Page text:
NIOSH 2014 List of Antineoplastic & Other Hazardous Drugs in Healthcare Settings

This is an updated version of  the National Institute of Occupational Safety and Health (NIOSH) hazardous drugs list. So what’s new in this current update?

The text for the update to the 2014 list was updated and expanded to reflect the complexity of safe handling issues that have arisen over the past few years.  This was driven, in part, by the growing number of oral antineoplastic drugs and the addition of oral non-antineoplastic drugs.  The list was reformatted and some drugs have been deleted.

(a) Based on feedback from multiple sources, it was determined that the universal approach as described in the 2004 Alert on Hazardous Drugs for handling hazardous drugs was no longer feasible.

 (b) The list of hazardous drugs was separated into three categories: (Table 1) Antineoplastic drugs; (Table 2) Non-antineoplastic drugs; (Table 3) Drugs with adverse reproductive effects only; and (Table 4) Deleted drugs.

  (c)  It was noted that the majority of the antineoplastic drugs may have adverse reproductive effects and the drugs in the non-antineoplastic category that had adverse reproductive effects as a secondary reason for their listing was noted.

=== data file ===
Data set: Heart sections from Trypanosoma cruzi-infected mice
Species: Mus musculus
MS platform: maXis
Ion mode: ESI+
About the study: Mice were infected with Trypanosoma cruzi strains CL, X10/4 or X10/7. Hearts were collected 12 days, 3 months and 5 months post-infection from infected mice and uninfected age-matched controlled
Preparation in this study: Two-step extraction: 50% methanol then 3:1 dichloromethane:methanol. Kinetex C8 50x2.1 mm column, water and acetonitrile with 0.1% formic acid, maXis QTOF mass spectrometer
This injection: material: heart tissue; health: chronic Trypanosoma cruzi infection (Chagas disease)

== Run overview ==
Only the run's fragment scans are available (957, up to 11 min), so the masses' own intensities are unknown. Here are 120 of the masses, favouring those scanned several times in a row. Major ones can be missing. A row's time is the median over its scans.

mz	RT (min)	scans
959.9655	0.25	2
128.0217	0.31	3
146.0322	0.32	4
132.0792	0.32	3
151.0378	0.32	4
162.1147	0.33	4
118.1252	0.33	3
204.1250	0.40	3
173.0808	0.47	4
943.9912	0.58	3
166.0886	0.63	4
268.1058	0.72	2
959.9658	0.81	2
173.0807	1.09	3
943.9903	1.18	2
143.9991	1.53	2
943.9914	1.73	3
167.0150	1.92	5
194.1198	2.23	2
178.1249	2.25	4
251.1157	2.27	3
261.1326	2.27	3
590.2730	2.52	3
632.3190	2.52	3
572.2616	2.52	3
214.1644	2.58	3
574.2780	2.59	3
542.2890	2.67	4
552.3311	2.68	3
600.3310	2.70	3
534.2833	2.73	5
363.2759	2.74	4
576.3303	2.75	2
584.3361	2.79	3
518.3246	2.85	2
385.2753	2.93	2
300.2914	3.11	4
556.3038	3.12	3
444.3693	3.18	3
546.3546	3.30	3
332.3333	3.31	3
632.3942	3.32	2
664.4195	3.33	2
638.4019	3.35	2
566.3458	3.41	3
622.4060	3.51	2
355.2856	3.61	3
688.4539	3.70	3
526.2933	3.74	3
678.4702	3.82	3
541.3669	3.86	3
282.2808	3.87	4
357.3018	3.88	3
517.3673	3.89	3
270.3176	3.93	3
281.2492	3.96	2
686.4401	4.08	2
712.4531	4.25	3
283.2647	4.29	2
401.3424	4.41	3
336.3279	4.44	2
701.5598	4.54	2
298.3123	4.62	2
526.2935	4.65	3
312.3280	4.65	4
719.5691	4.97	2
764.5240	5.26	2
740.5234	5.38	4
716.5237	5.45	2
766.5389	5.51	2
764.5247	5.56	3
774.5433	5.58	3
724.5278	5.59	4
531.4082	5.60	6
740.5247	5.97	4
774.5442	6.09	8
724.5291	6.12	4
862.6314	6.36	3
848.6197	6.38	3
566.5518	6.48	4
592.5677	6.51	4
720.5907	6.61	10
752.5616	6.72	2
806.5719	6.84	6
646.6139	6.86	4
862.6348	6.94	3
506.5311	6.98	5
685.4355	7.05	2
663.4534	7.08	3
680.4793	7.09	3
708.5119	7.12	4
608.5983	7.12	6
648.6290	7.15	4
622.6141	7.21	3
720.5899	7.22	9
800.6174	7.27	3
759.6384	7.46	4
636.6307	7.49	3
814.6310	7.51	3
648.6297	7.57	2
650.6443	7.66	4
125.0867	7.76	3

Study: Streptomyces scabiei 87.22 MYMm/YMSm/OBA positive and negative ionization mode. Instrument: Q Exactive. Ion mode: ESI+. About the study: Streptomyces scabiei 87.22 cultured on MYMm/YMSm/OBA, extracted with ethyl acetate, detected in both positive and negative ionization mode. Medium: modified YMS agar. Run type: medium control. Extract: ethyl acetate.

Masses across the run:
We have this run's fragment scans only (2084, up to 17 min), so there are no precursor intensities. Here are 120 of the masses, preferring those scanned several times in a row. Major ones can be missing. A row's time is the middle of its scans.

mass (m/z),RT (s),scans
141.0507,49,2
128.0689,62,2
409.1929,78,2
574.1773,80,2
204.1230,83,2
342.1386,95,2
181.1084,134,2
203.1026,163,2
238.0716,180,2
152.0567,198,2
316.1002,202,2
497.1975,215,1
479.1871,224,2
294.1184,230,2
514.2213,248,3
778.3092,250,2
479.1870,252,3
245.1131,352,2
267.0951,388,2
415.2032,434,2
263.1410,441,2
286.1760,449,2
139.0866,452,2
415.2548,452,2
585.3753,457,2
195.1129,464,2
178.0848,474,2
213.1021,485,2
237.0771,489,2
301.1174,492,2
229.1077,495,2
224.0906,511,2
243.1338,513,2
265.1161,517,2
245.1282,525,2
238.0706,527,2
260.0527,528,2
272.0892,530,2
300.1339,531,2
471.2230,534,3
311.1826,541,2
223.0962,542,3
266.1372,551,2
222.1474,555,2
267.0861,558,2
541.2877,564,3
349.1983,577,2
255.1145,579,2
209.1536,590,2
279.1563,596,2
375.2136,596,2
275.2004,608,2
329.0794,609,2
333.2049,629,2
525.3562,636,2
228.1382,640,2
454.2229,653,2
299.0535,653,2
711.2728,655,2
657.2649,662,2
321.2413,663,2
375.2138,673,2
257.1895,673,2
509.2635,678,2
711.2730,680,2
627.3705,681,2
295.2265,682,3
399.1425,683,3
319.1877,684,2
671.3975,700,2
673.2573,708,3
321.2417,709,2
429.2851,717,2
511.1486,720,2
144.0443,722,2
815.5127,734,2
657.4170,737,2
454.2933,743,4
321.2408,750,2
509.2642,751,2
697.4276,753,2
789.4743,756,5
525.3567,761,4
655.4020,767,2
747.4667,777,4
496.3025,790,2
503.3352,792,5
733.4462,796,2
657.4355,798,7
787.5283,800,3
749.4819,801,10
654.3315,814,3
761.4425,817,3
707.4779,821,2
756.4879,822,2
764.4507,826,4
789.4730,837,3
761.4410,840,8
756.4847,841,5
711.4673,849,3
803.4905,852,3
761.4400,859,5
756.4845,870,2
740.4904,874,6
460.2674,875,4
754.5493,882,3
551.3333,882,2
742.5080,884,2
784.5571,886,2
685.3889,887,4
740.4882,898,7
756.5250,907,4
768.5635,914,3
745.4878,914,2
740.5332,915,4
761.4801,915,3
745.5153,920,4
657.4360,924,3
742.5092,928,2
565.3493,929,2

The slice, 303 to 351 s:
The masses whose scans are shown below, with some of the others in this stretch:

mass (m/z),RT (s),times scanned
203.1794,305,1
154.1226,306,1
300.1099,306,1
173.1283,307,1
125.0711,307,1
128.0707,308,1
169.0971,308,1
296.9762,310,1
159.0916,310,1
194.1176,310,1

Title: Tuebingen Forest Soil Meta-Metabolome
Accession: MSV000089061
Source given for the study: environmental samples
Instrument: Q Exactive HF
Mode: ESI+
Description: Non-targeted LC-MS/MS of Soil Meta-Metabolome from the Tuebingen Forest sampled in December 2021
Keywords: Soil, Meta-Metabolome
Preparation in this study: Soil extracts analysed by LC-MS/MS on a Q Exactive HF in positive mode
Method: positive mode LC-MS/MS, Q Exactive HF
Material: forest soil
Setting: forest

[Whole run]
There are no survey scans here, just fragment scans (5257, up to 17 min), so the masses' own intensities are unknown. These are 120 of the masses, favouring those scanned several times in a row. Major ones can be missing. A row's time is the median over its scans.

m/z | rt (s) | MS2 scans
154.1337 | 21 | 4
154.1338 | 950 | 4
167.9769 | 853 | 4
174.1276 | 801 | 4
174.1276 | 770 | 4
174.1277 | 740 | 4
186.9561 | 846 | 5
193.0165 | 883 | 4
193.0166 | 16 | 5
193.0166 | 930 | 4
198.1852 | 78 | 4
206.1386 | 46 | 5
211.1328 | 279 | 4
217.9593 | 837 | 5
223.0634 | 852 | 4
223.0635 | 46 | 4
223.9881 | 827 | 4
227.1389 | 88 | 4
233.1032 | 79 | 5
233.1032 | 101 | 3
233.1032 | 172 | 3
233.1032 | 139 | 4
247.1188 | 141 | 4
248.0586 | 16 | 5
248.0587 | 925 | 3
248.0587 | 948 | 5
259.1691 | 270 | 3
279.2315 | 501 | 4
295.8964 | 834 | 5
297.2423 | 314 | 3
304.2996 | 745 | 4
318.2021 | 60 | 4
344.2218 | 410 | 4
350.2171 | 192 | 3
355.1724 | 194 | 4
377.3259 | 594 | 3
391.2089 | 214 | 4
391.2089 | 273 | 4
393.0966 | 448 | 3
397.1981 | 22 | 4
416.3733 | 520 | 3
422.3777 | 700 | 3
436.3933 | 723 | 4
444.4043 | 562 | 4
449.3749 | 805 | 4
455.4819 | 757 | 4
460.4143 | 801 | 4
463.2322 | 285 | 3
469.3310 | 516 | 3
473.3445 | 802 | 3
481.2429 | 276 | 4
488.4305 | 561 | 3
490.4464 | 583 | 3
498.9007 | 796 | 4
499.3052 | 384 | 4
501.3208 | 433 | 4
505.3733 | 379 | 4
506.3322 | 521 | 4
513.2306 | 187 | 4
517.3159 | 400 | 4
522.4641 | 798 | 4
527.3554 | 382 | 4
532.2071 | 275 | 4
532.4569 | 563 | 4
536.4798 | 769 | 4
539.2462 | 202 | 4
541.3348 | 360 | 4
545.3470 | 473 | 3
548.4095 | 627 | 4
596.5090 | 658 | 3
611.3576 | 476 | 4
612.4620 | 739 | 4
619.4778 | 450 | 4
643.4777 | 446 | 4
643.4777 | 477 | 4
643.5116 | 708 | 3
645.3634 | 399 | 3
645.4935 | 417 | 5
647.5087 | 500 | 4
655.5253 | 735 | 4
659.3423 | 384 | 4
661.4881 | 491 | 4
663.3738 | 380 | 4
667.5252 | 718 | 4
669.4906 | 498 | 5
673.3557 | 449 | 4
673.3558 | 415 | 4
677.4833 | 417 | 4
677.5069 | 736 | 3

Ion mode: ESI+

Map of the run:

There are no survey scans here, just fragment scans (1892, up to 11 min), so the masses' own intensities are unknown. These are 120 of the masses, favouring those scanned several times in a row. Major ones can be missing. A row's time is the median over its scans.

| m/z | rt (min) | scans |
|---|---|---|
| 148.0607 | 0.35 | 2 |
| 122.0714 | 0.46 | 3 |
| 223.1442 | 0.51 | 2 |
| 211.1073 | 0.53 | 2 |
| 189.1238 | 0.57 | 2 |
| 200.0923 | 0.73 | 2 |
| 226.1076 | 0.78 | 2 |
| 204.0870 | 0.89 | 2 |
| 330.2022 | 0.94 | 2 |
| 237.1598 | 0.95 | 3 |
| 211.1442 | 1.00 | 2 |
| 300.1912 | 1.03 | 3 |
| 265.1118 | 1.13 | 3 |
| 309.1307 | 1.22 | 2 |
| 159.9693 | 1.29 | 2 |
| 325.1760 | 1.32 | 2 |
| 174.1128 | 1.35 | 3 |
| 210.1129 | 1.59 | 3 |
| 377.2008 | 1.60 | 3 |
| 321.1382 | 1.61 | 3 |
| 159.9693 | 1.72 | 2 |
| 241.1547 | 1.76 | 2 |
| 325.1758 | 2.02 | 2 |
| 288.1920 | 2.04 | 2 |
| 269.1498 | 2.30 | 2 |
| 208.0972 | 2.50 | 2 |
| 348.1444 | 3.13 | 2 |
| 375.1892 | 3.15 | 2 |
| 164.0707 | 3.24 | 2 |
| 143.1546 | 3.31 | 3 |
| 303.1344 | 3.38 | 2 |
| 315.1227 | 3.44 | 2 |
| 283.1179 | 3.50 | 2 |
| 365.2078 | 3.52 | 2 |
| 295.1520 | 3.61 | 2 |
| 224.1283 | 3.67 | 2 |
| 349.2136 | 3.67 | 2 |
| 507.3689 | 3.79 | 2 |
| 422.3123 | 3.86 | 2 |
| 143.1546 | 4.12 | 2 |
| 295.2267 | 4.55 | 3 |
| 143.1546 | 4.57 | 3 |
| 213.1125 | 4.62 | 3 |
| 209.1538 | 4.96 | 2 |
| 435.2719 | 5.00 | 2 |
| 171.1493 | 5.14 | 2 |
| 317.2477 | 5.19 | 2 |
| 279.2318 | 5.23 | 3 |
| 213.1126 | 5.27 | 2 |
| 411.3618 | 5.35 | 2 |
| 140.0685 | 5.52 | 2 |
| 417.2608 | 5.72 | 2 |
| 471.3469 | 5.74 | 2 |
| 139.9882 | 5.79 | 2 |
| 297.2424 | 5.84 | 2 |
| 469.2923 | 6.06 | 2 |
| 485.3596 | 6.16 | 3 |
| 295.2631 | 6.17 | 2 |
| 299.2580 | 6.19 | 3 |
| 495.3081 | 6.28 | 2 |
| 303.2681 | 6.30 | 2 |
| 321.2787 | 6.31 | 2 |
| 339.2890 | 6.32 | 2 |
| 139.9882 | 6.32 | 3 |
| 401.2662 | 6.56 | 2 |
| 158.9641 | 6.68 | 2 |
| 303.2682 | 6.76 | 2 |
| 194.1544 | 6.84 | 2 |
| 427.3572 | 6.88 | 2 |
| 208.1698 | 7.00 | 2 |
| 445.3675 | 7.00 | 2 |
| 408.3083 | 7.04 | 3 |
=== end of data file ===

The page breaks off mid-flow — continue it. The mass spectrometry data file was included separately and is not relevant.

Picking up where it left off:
(d) New drug listings for 2014 are indicated by red font and drugs in the non-antineoplastic category that also have adverse reproductive effects are indicated by blue font.

 (e) Also added is a matrix of common activities related to hazardous drug handling and recommendations for the use of personal protective equipment and ventilated engineering controls for each activity (Table 5).


Hazardous drugs include those used for cancer chemotherapy, antiviral drugs, hormones, some bioengineered drugs, and other miscellaneous drugs.  The NIOSH cautions that the list may not be all inclusive and recommend that each organization should create its own list of drugs considered to be hazardous. This perhaps explains why sometimes I notice a drug not on the hazardous list is considered hazardous by one organization but not by another.  In my experience, many oncology infusion centers follow the precautions recommended for hazardous drugs for all drugs they administer regardless of classification in a effort to standardize handling practices.

When a  drug is hazardous, various precautions should be applied when handling the drug.  Click here for the full publication of the 2014 NIOSH Hazardous Drug List.

NIOSH 2014


Many thanks to Barbara MacKenzie and Thomas H. Connor for the  information and updates.